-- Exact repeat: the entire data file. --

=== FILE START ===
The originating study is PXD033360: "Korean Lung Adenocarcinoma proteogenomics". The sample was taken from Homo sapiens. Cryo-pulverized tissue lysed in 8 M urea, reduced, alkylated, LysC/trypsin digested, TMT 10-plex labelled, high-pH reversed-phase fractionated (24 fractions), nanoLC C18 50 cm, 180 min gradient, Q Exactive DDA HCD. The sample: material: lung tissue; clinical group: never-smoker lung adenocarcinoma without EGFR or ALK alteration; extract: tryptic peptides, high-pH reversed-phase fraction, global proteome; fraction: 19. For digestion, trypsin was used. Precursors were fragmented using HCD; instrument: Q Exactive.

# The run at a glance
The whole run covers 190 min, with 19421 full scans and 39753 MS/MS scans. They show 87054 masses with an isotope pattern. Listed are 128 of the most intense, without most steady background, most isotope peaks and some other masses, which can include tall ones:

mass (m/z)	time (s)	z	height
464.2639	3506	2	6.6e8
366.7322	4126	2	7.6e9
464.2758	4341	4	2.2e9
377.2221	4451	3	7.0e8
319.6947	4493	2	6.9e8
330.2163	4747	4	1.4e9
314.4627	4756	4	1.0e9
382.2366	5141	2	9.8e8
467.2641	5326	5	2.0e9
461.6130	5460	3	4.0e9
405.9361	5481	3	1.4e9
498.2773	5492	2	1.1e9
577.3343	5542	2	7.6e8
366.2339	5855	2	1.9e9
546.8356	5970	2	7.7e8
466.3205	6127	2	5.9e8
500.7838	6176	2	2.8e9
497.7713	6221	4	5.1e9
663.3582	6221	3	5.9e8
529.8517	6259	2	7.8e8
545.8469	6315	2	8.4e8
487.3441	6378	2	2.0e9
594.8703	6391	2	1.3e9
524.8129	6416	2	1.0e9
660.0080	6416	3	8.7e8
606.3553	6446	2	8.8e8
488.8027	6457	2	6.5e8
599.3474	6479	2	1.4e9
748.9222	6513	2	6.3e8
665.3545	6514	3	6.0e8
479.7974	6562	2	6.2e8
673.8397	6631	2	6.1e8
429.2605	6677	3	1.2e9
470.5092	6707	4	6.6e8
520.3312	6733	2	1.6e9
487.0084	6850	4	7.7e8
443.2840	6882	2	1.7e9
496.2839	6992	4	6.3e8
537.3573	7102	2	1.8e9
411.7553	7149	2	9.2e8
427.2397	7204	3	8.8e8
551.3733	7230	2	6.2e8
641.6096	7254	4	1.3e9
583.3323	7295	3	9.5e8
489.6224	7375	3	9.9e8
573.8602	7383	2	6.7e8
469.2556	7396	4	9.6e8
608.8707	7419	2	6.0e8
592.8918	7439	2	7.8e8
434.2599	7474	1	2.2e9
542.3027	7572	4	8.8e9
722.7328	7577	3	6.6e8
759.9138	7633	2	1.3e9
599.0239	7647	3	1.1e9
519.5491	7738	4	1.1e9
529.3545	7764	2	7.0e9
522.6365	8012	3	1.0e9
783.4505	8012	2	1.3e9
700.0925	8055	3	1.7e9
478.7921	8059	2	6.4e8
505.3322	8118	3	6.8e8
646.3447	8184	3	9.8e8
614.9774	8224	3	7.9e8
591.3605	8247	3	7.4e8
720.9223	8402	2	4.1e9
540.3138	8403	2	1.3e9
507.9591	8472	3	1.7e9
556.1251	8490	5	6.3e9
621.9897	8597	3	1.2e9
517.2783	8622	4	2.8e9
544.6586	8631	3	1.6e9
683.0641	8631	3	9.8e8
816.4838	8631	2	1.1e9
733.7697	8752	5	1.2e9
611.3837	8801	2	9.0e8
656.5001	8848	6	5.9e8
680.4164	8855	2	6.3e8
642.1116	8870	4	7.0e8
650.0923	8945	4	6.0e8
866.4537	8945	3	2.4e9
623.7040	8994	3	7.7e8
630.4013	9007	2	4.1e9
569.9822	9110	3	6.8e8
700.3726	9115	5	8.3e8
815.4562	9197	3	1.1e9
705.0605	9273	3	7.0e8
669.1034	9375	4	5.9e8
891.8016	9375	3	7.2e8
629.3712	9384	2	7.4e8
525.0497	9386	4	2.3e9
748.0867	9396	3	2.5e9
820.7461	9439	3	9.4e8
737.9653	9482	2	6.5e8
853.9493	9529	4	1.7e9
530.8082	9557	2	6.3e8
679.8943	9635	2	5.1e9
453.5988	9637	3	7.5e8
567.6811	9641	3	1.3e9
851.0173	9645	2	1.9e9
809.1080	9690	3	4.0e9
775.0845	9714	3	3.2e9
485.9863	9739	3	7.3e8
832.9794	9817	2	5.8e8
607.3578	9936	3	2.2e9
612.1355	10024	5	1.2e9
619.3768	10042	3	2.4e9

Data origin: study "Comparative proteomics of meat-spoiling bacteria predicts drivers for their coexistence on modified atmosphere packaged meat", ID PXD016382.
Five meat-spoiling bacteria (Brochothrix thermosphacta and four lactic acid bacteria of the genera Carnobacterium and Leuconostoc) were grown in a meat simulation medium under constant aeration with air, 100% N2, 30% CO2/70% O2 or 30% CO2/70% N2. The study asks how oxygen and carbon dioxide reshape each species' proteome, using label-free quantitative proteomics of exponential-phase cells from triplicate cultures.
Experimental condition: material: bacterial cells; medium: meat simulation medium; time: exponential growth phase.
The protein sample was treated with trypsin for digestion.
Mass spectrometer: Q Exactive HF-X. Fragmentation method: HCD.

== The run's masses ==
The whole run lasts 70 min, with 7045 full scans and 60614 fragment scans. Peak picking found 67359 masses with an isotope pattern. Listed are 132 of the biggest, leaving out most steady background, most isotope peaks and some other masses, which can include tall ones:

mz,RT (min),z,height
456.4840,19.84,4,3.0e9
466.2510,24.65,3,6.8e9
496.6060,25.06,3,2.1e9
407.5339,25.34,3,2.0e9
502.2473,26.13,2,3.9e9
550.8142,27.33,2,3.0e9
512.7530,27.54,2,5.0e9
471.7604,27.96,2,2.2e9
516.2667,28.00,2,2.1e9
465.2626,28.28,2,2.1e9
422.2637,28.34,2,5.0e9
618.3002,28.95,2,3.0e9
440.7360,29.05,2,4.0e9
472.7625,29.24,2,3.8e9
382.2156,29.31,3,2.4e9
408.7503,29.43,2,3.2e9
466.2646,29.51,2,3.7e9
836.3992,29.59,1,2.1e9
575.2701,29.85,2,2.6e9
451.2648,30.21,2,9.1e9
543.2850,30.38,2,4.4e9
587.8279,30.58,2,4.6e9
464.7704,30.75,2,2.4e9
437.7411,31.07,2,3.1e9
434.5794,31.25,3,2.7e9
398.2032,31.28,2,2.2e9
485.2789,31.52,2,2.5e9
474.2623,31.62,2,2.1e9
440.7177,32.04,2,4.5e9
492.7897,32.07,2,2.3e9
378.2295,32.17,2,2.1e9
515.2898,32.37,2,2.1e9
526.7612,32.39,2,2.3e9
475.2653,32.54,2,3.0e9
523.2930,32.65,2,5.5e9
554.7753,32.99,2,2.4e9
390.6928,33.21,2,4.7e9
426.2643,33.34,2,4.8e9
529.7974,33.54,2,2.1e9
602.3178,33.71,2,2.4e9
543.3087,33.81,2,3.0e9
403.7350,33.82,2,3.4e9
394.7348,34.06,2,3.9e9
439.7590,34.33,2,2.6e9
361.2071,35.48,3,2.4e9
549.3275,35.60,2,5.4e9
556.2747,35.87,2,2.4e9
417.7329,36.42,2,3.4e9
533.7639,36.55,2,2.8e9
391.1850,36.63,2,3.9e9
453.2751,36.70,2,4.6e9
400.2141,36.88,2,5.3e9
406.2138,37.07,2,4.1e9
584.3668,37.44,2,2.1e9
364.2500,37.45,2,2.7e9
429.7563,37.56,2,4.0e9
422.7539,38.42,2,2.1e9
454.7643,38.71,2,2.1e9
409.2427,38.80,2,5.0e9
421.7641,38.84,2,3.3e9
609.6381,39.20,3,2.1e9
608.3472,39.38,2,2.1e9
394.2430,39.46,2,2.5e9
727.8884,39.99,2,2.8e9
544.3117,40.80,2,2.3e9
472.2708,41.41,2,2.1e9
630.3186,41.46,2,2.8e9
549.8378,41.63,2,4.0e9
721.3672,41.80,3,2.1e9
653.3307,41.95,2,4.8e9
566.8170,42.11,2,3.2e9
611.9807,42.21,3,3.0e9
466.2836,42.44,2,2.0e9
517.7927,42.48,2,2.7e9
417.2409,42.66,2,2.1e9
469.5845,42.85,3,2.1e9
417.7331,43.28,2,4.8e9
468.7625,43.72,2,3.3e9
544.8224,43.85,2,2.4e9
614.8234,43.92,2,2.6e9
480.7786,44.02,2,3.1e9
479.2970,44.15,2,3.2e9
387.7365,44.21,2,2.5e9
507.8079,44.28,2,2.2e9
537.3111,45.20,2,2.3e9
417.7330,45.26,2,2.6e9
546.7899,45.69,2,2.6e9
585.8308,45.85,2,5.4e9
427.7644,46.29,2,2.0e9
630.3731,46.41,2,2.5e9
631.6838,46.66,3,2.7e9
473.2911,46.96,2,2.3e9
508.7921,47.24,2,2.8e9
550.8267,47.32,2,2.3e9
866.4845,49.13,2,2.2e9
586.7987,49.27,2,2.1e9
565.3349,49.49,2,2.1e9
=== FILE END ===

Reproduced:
The originating study is PXD033360: "Korean Lung Adenocarcinoma proteogenomics". The sample was taken from Homo sapiens. Cryo-pulverized tissue lysed in 8 M urea, reduced, alkylated, LysC/trypsin digested, TMT 10-plex labelled, high-pH reversed-phase fractionated (24 fractions), nanoLC C18 50 cm, 180 min gradient, Q Exactive DDA HCD. The sample: material: lung tissue; clinical group: never-smoker lung adenocarcinoma without EGFR or ALK alteration; extract: tryptic peptides, high-pH reversed-phase fraction, global proteome; fraction: 19. For digestion, trypsin was used. Precursors were fragmented using HCD; instrument: Q Exactive.

# The run at a glance
The whole run covers 190 min, with 19421 full scans and 39753 MS/MS scans. They show 87054 masses with an isotope pattern. Listed are 128 of the most intense, without most steady background, most isotope peaks and some other masses, which can include tall ones:

mass (m/z)	time (s)	z	height
464.2639	3506	2	6.6e8
366.7322	4126	2	7.6e9
464.2758	4341	4	2.2e9
377.2221	4451	3	7.0e8
319.6947	4493	2	6.9e8
330.2163	4747	4	1.4e9
314.4627	4756	4	1.0e9
382.2366	5141	2	9.8e8
467.2641	5326	5	2.0e9
461.6130	5460	3	4.0e9
405.9361	5481	3	1.4e9
498.2773	5492	2	1.1e9
577.3343	5542	2	7.6e8
366.2339	5855	2	1.9e9
546.8356	5970	2	7.7e8
466.3205	6127	2	5.9e8
500.7838	6176	2	2.8e9
497.7713	6221	4	5.1e9
663.3582	6221	3	5.9e8
529.8517	6259	2	7.8e8
545.8469	6315	2	8.4e8
487.3441	6378	2	2.0e9
594.8703	6391	2	1.3e9
524.8129	6416	2	1.0e9
660.0080	6416	3	8.7e8
606.3553	6446	2	8.8e8
488.8027	6457	2	6.5e8
599.3474	6479	2	1.4e9
748.9222	6513	2	6.3e8
665.3545	6514	3	6.0e8
479.7974	6562	2	6.2e8
673.8397	6631	2	6.1e8
429.2605	6677	3	1.2e9
470.5092	6707	4	6.6e8
520.3312	6733	2	1.6e9
487.0084	6850	4	7.7e8
443.2840	6882	2	1.7e9
496.2839	6992	4	6.3e8
537.3573	7102	2	1.8e9
411.7553	7149	2	9.2e8
427.2397	7204	3	8.8e8
551.3733	7230	2	6.2e8
641.6096	7254	4	1.3e9
583.3323	7295	3	9.5e8
489.6224	7375	3	9.9e8
573.8602	7383	2	6.7e8
469.2556	7396	4	9.6e8
608.8707	7419	2	6.0e8
592.8918	7439	2	7.8e8
434.2599	7474	1	2.2e9
542.3027	7572	4	8.8e9
722.7328	7577	3	6.6e8
759.9138	7633	2	1.3e9
599.0239	7647	3	1.1e9
519.5491	7738	4	1.1e9
529.3545	7764	2	7.0e9
522.6365	8012	3	1.0e9
783.4505	8012	2	1.3e9
700.0925	8055	3	1.7e9
478.7921	8059	2	6.4e8
505.3322	8118	3	6.8e8
646.3447	8184	3	9.8e8
614.9774	8224	3	7.9e8
591.3605	8247	3	7.4e8
720.9223	8402	2	4.1e9
540.3138	8403	2	1.3e9
507.9591	8472	3	1.7e9
556.1251	8490	5	6.3e9
621.9897	8597	3	1.2e9
517.2783	8622	4	2.8e9
544.6586	8631	3	1.6e9
683.0641	8631	3	9.8e8
816.4838	8631	2	1.1e9
733.7697	8752	5	1.2e9
611.3837	8801	2	9.0e8
656.5001	8848	6	5.9e8
680.4164	8855	2	6.3e8
642.1116	8870	4	7.0e8
650.0923	8945	4	6.0e8
866.4537	8945	3	2.4e9
623.7040	8994	3	7.7e8
630.4013	9007	2	4.1e9
569.9822	9110	3	6.8e8
700.3726	9115	5	8.3e8
815.4562	9197	3	1.1e9
705.0605	9273	3	7.0e8
669.1034	9375	4	5.9e8
891.8016	9375	3	7.2e8
629.3712	9384	2	7.4e8
525.0497	9386	4	2.3e9
748.0867	9396	3	2.5e9
820.7461	9439	3	9.4e8
737.9653	9482	2	6.5e8
853.9493	9529	4	1.7e9
530.8082	9557	2	6.3e8
679.8943	9635	2	5.1e9
453.5988	9637	3	7.5e8
567.6811	9641	3	1.3e9
851.0173	9645	2	1.9e9
809.1080	9690	3	4.0e9
775.0845	9714	3	3.2e9
485.9863	9739	3	7.3e8
832.9794	9817	2	5.8e8
607.3578	9936	3	2.2e9
612.1355	10024	5	1.2e9
619.3768	10042	3	2.4e9

Data origin: study "Comparative proteomics of meat-spoiling bacteria predicts drivers for their coexistence on modified atmosphere packaged meat", ID PXD016382.
Five meat-spoiling bacteria (Brochothrix thermosphacta and four lactic acid bacteria of the genera Carnobacterium and Leuconostoc) were grown in a meat simulation medium under constant aeration with air, 100% N2, 30% CO2/70% O2 or 30% CO2/70% N2. The study asks how oxygen and carbon dioxide reshape each species' proteome, using label-free quantitative proteomics of exponential-phase cells from triplicate cultures.
Experimental condition: material: bacterial cells; medium: meat simulation medium; time: exponential growth phase.
The protein sample was treated with trypsin for digestion.
Mass spectrometer: Q Exactive HF-X. Fragmentation method: HCD.

== The run's masses ==
The whole run lasts 70 min, with 7045 full scans and 60614 fragment scans. Peak picking found 67359 masses with an isotope pattern. Listed are 132 of the biggest, leaving out most steady background, most isotope peaks and some other masses, which can include tall ones:

mz,RT (min),z,height
456.4840,19.84,4,3.0e9
466.2510,24.65,3,6.8e9
496.6060,25.06,3,2.1e9
407.5339,25.34,3,2.0e9
502.2473,26.13,2,3.9e9
550.8142,27.33,2,3.0e9
512.7530,27.54,2,5.0e9
471.7604,27.96,2,2.2e9
516.2667,28.00,2,2.1e9
465.2626,28.28,2,2.1e9
422.2637,28.34,2,5.0e9
618.3002,28.95,2,3.0e9
440.7360,29.05,2,4.0e9
472.7625,29.24,2,3.8e9
382.2156,29.31,3,2.4e9
408.7503,29.43,2,3.2e9
466.2646,29.51,2,3.7e9
836.3992,29.59,1,2.1e9
575.2701,29.85,2,2.6e9
451.2648,30.21,2,9.1e9
543.2850,30.38,2,4.4e9
587.8279,30.58,2,4.6e9
464.7704,30.75,2,2.4e9
437.7411,31.07,2,3.1e9
434.5794,31.25,3,2.7e9
398.2032,31.28,2,2.2e9
485.2789,31.52,2,2.5e9
474.2623,31.62,2,2.1e9
440.7177,32.04,2,4.5e9
492.7897,32.07,2,2.3e9
378.2295,32.17,2,2.1e9
515.2898,32.37,2,2.1e9
526.7612,32.39,2,2.3e9
475.2653,32.54,2,3.0e9
523.2930,32.65,2,5.5e9
554.7753,32.99,2,2.4e9
390.6928,33.21,2,4.7e9
426.2643,33.34,2,4.8e9
529.7974,33.54,2,2.1e9
602.3178,33.71,2,2.4e9
543.3087,33.81,2,3.0e9
403.7350,33.82,2,3.4e9
394.7348,34.06,2,3.9e9
439.7590,34.33,2,2.6e9
361.2071,35.48,3,2.4e9
549.3275,35.60,2,5.4e9
556.2747,35.87,2,2.4e9
417.7329,36.42,2,3.4e9
533.7639,36.55,2,2.8e9
391.1850,36.63,2,3.9e9
453.2751,36.70,2,4.6e9
400.2141,36.88,2,5.3e9
406.2138,37.07,2,4.1e9
584.3668,37.44,2,2.1e9
364.2500,37.45,2,2.7e9
429.7563,37.56,2,4.0e9
422.7539,38.42,2,2.1e9
454.7643,38.71,2,2.1e9
409.2427,38.80,2,5.0e9
421.7641,38.84,2,3.3e9
609.6381,39.20,3,2.1e9
608.3472,39.38,2,2.1e9
394.2430,39.46,2,2.5e9
727.8884,39.99,2,2.8e9
544.3117,40.80,2,2.3e9
472.2708,41.41,2,2.1e9
630.3186,41.46,2,2.8e9
549.8378,41.63,2,4.0e9
721.3672,41.80,3,2.1e9
653.3307,41.95,2,4.8e9
566.8170,42.11,2,3.2e9
611.9807,42.21,3,3.0e9
466.2836,42.44,2,2.0e9
517.7927,42.48,2,2.7e9
417.2409,42.66,2,2.1e9
469.5845,42.85,3,2.1e9
417.7331,43.28,2,4.8e9
468.7625,43.72,2,3.3e9
544.8224,43.85,2,2.4e9
614.8234,43.92,2,2.6e9
480.7786,44.02,2,3.1e9
479.2970,44.15,2,3.2e9
387.7365,44.21,2,2.5e9
507.8079,44.28,2,2.2e9
537.3111,45.20,2,2.3e9
417.7330,45.26,2,2.6e9
546.7899,45.69,2,2.6e9
585.8308,45.85,2,5.4e9
427.7644,46.29,2,2.0e9
630.3731,46.41,2,2.5e9
631.6838,46.66,3,2.7e9
473.2911,46.96,2,2.3e9
508.7921,47.24,2,2.8e9
550.8267,47.32,2,2.3e9
866.4845,49.13,2,2.2e9
586.7987,49.27,2,2.1e9
565.3349,49.49,2,2.1e9